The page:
Westminster diary w/b 21st January


Down to London for another dose of dexterous duplicity from a government in meltdown. Unfortunately this means I can’t attend the consultation on the plans for the old Inverkip power station which is still owned by Scottish Power. Ironically for a power company the proposals are bereft of any innovative energy ideas and instead amount to 650 houses a shop and a pub. This site deserves better, Inverclyde deserves better. At Westminster, the Prime Minister is explaining plan B which is remarkably similar to the A plan that got voted down last week. In fact it’s indistinguishable. I was the SNP representative on the Delegated Legislation Committee on the draft intellectual property. Unusually it was quite contentious and went to a vote of the committee. The UK Government won nine to eight.


The select committee on the Public Administration and Constitutional Affairs took evidence on the effectiveness of the PHSO (Parliamentary Health Service Ombudsman). My office has received a large quantity of correspondence relating to cases, health and finance, where people have felt let down by the process. I was on the order paper for questions to the Foreign and Commonwealth Office and I raised the matter of the imprisonment of Carme Forcadell (Speaker in the Catalan Parliament). The UK Government minister was not interested in explaining his position because as a minister in the Foreign Office apparently he has no view on democracy.


The Transport Select Committee took evidence from experts on Active Travel. In Inverclyde, we are fortunate to have Community Tracks providing bikes for member of the community, including myself. In doing this they are encouraging people to become more active and where possible replace small car journeys by cycling. The outcome of this is that Sustrans Scotland will be funding a cycle track (Route 75) that runs the length of Inverclyde with the aim to join it to similar routes in West Renfrewshire and North Ayrshire. Prime Minister’s Question Time

I attended the All-Party Parliamentary Group on suicide and self-harm where I heard a moving account of her son Jack’s suicide as a consequence of his gambling addiction, from Liz Ritchie. Liz and her husband Charles founded the organisation Gambling With Lives. Members had a security briefing in the late afternoon and it was disturbing to hear just how many MPs have been threatened at constituency surgeries. There is a measurable increase in this sort of behaviour and it is coming from the far right.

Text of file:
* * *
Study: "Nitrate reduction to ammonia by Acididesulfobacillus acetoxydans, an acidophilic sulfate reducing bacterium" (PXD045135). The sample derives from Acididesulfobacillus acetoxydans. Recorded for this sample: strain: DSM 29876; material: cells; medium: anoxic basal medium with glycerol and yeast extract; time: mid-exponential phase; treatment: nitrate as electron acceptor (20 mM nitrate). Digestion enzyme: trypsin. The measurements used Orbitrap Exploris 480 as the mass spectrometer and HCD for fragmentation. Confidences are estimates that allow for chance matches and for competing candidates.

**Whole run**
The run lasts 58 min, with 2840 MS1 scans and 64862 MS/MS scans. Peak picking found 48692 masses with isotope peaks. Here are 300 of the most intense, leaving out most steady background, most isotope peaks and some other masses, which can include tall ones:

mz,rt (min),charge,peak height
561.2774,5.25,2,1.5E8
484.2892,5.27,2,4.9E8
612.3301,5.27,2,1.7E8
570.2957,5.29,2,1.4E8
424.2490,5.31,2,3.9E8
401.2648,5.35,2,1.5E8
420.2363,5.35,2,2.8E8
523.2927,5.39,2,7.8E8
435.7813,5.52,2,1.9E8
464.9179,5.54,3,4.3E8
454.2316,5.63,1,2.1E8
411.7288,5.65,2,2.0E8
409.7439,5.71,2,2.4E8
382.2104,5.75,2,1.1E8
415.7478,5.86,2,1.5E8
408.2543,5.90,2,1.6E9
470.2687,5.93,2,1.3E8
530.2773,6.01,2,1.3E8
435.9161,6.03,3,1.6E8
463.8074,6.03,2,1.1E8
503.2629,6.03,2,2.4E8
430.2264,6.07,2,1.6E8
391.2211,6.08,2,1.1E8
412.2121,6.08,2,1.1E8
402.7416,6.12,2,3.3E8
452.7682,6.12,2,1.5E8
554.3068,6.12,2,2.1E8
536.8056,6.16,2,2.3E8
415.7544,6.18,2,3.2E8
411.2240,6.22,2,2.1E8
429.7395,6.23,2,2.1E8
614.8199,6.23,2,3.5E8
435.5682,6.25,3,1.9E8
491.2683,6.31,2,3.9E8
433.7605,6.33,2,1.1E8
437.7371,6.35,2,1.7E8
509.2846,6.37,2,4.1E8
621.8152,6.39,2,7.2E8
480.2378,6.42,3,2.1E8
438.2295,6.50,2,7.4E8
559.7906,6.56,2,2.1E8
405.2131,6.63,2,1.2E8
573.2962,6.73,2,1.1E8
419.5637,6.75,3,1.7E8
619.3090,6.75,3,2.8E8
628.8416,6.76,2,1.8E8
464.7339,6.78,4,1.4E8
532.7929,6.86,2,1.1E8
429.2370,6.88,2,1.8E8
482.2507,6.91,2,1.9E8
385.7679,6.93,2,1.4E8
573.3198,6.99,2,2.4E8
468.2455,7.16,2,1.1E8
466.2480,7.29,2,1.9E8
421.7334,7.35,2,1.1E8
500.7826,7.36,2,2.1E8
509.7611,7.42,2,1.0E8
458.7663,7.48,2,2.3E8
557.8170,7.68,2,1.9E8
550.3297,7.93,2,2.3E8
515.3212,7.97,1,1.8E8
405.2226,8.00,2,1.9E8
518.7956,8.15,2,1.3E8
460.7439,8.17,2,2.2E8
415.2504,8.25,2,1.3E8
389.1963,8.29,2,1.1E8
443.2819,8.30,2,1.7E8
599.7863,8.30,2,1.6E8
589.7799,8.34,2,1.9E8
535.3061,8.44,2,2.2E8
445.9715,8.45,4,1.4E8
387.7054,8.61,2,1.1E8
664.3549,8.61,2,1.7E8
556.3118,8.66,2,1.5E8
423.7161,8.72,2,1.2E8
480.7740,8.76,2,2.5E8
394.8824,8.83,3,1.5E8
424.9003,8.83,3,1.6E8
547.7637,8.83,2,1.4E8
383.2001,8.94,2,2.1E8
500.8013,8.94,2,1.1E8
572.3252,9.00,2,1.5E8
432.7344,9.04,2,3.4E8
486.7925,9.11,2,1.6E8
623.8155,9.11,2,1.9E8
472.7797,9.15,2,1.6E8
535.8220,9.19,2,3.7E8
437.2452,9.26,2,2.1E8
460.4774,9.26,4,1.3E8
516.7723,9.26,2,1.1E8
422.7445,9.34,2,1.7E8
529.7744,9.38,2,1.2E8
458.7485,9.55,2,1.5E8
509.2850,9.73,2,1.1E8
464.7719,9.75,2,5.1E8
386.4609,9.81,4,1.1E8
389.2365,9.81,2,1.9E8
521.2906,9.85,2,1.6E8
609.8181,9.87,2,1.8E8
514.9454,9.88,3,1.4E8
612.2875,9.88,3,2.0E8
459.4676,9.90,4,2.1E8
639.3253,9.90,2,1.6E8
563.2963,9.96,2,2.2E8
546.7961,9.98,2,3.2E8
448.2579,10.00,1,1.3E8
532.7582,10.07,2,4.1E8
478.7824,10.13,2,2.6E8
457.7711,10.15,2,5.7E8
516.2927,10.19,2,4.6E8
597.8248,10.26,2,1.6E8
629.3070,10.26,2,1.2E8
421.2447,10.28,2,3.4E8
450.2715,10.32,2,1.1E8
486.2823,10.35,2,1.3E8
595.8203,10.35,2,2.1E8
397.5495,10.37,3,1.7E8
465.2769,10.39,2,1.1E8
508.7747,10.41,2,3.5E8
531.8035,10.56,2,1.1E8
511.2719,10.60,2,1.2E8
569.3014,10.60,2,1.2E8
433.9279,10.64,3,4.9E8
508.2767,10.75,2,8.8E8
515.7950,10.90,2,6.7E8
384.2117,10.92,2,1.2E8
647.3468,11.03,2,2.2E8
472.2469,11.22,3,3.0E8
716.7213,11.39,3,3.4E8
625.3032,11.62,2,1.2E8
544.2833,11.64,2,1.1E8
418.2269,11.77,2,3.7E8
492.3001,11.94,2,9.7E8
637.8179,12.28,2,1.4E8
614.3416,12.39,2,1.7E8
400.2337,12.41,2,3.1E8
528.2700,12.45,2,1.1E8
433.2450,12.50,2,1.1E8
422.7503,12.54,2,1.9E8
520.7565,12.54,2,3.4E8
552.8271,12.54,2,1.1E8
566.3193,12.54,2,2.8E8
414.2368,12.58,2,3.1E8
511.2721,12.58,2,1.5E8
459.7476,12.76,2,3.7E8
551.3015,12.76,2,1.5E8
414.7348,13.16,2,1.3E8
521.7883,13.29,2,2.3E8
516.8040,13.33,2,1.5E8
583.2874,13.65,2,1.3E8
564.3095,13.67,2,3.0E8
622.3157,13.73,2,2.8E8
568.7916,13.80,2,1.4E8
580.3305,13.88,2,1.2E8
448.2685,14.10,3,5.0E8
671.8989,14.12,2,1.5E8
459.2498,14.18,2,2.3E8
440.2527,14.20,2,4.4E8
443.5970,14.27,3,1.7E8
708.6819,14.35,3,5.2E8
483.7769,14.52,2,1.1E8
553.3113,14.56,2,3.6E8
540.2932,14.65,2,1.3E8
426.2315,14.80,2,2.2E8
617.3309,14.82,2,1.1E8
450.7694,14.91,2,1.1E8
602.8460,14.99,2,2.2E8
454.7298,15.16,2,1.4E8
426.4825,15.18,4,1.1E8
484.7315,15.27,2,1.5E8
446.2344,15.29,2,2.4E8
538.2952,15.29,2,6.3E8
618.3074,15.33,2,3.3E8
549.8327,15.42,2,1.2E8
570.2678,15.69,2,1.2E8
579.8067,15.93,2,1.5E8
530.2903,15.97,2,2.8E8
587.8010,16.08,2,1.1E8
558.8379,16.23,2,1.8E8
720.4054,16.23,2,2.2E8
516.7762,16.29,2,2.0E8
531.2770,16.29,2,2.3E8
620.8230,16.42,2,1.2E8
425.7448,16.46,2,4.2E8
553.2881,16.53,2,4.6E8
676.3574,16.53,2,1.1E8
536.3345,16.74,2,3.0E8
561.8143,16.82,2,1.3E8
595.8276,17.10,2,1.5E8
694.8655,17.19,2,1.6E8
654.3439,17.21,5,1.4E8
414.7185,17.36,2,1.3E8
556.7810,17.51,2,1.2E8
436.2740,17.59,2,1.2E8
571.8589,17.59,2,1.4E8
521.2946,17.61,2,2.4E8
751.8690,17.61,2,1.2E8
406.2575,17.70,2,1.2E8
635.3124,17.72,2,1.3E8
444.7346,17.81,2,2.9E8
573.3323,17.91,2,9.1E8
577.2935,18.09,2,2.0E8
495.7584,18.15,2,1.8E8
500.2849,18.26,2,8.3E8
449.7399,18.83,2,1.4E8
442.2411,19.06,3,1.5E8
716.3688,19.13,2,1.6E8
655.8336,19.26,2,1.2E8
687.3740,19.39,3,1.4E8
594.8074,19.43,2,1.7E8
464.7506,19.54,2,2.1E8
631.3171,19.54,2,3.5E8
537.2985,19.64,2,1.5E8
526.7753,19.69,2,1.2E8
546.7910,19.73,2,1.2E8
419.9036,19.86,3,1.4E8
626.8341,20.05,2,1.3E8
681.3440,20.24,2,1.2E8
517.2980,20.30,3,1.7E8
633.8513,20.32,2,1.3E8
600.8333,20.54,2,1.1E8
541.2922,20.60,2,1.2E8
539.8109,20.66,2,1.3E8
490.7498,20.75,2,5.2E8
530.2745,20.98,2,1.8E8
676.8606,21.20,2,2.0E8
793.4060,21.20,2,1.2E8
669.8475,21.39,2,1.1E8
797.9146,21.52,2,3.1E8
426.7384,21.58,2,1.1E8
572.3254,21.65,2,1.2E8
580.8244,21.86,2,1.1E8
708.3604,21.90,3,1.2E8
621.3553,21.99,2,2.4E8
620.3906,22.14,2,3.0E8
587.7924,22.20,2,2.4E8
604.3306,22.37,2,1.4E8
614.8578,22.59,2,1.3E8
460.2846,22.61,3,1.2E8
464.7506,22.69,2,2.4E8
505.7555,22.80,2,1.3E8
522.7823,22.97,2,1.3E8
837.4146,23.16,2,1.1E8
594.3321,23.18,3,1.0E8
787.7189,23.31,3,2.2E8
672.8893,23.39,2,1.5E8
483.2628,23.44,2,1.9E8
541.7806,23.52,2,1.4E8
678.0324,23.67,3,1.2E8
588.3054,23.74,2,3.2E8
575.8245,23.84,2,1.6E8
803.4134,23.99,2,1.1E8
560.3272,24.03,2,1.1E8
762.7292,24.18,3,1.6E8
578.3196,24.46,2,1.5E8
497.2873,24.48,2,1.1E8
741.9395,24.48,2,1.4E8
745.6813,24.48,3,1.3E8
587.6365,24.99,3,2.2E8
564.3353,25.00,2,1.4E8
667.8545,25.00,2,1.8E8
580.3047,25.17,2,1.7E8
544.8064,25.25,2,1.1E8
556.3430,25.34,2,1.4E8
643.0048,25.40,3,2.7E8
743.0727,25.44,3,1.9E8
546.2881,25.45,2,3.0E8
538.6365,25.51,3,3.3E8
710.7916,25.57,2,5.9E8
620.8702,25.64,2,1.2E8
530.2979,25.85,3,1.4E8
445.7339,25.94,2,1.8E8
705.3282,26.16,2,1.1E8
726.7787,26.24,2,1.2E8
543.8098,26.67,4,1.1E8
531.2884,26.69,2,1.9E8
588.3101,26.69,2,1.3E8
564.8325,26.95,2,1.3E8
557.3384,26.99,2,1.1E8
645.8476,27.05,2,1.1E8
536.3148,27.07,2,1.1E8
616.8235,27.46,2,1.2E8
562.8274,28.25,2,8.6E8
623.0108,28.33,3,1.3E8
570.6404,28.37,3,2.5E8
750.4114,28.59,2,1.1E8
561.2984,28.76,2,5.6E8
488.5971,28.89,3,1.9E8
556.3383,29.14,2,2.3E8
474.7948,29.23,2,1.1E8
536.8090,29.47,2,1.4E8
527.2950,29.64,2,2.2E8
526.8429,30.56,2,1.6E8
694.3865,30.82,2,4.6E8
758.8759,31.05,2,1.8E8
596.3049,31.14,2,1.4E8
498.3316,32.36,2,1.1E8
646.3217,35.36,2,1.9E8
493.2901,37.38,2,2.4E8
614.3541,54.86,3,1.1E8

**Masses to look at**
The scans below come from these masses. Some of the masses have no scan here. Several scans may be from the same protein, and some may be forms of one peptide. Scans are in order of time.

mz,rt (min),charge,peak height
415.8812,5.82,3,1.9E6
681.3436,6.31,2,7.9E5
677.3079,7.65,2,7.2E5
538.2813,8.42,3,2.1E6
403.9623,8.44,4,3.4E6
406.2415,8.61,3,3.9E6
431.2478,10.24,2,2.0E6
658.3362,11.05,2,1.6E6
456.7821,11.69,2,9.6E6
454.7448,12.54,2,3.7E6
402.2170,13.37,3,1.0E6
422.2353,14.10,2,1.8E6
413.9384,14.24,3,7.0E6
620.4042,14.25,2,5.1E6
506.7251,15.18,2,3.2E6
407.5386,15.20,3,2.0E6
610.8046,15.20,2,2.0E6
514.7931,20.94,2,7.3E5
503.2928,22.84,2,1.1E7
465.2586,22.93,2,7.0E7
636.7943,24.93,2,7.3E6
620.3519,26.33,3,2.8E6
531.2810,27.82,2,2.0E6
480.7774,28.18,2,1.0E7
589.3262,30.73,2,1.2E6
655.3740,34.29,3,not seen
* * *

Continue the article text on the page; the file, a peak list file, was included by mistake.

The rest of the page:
I was due to attend the second sitting of the select committee on the Public Administration and Constitutional Affairs this week but it was cancelled. The Brexiteers on the committee have other fish to fry. Instead, I attended the Urgent Question on EU free trade agreements. The long and the short of it is, that with 64 days to go, none have been signed. I had my second Delegated Legislation Committee of the week. This one was on draft insolvency. These committees are part and parcel of the legislative process at Westminster but the burden of legislation that Brexit has brought has increased their frequency beyond anyone’s memory. To process all the statutory instruments that are required before Brexit on the 29Th March there will need to be 13 committees every sitting day. Given that each Committee ties up 17 MPs, a chair (also an MP), 7 clerks and a door keeper, they are proving to be extremely costly and time consuming. I summed up in a Westminster Hall debate on knife crime and stressed the importance of the violence reduction unit in Glasgow and the successes it has had. I managed into the chamber in time to hear the front bench speeches on appropriate treatment for Myalgic Encephalomyelitis (ME). I caught the 19:30 flight home.


I had meetings with staff at the local job centre followed by a catch up with senior council officers. The rest of the day was taken up with constituency meetings.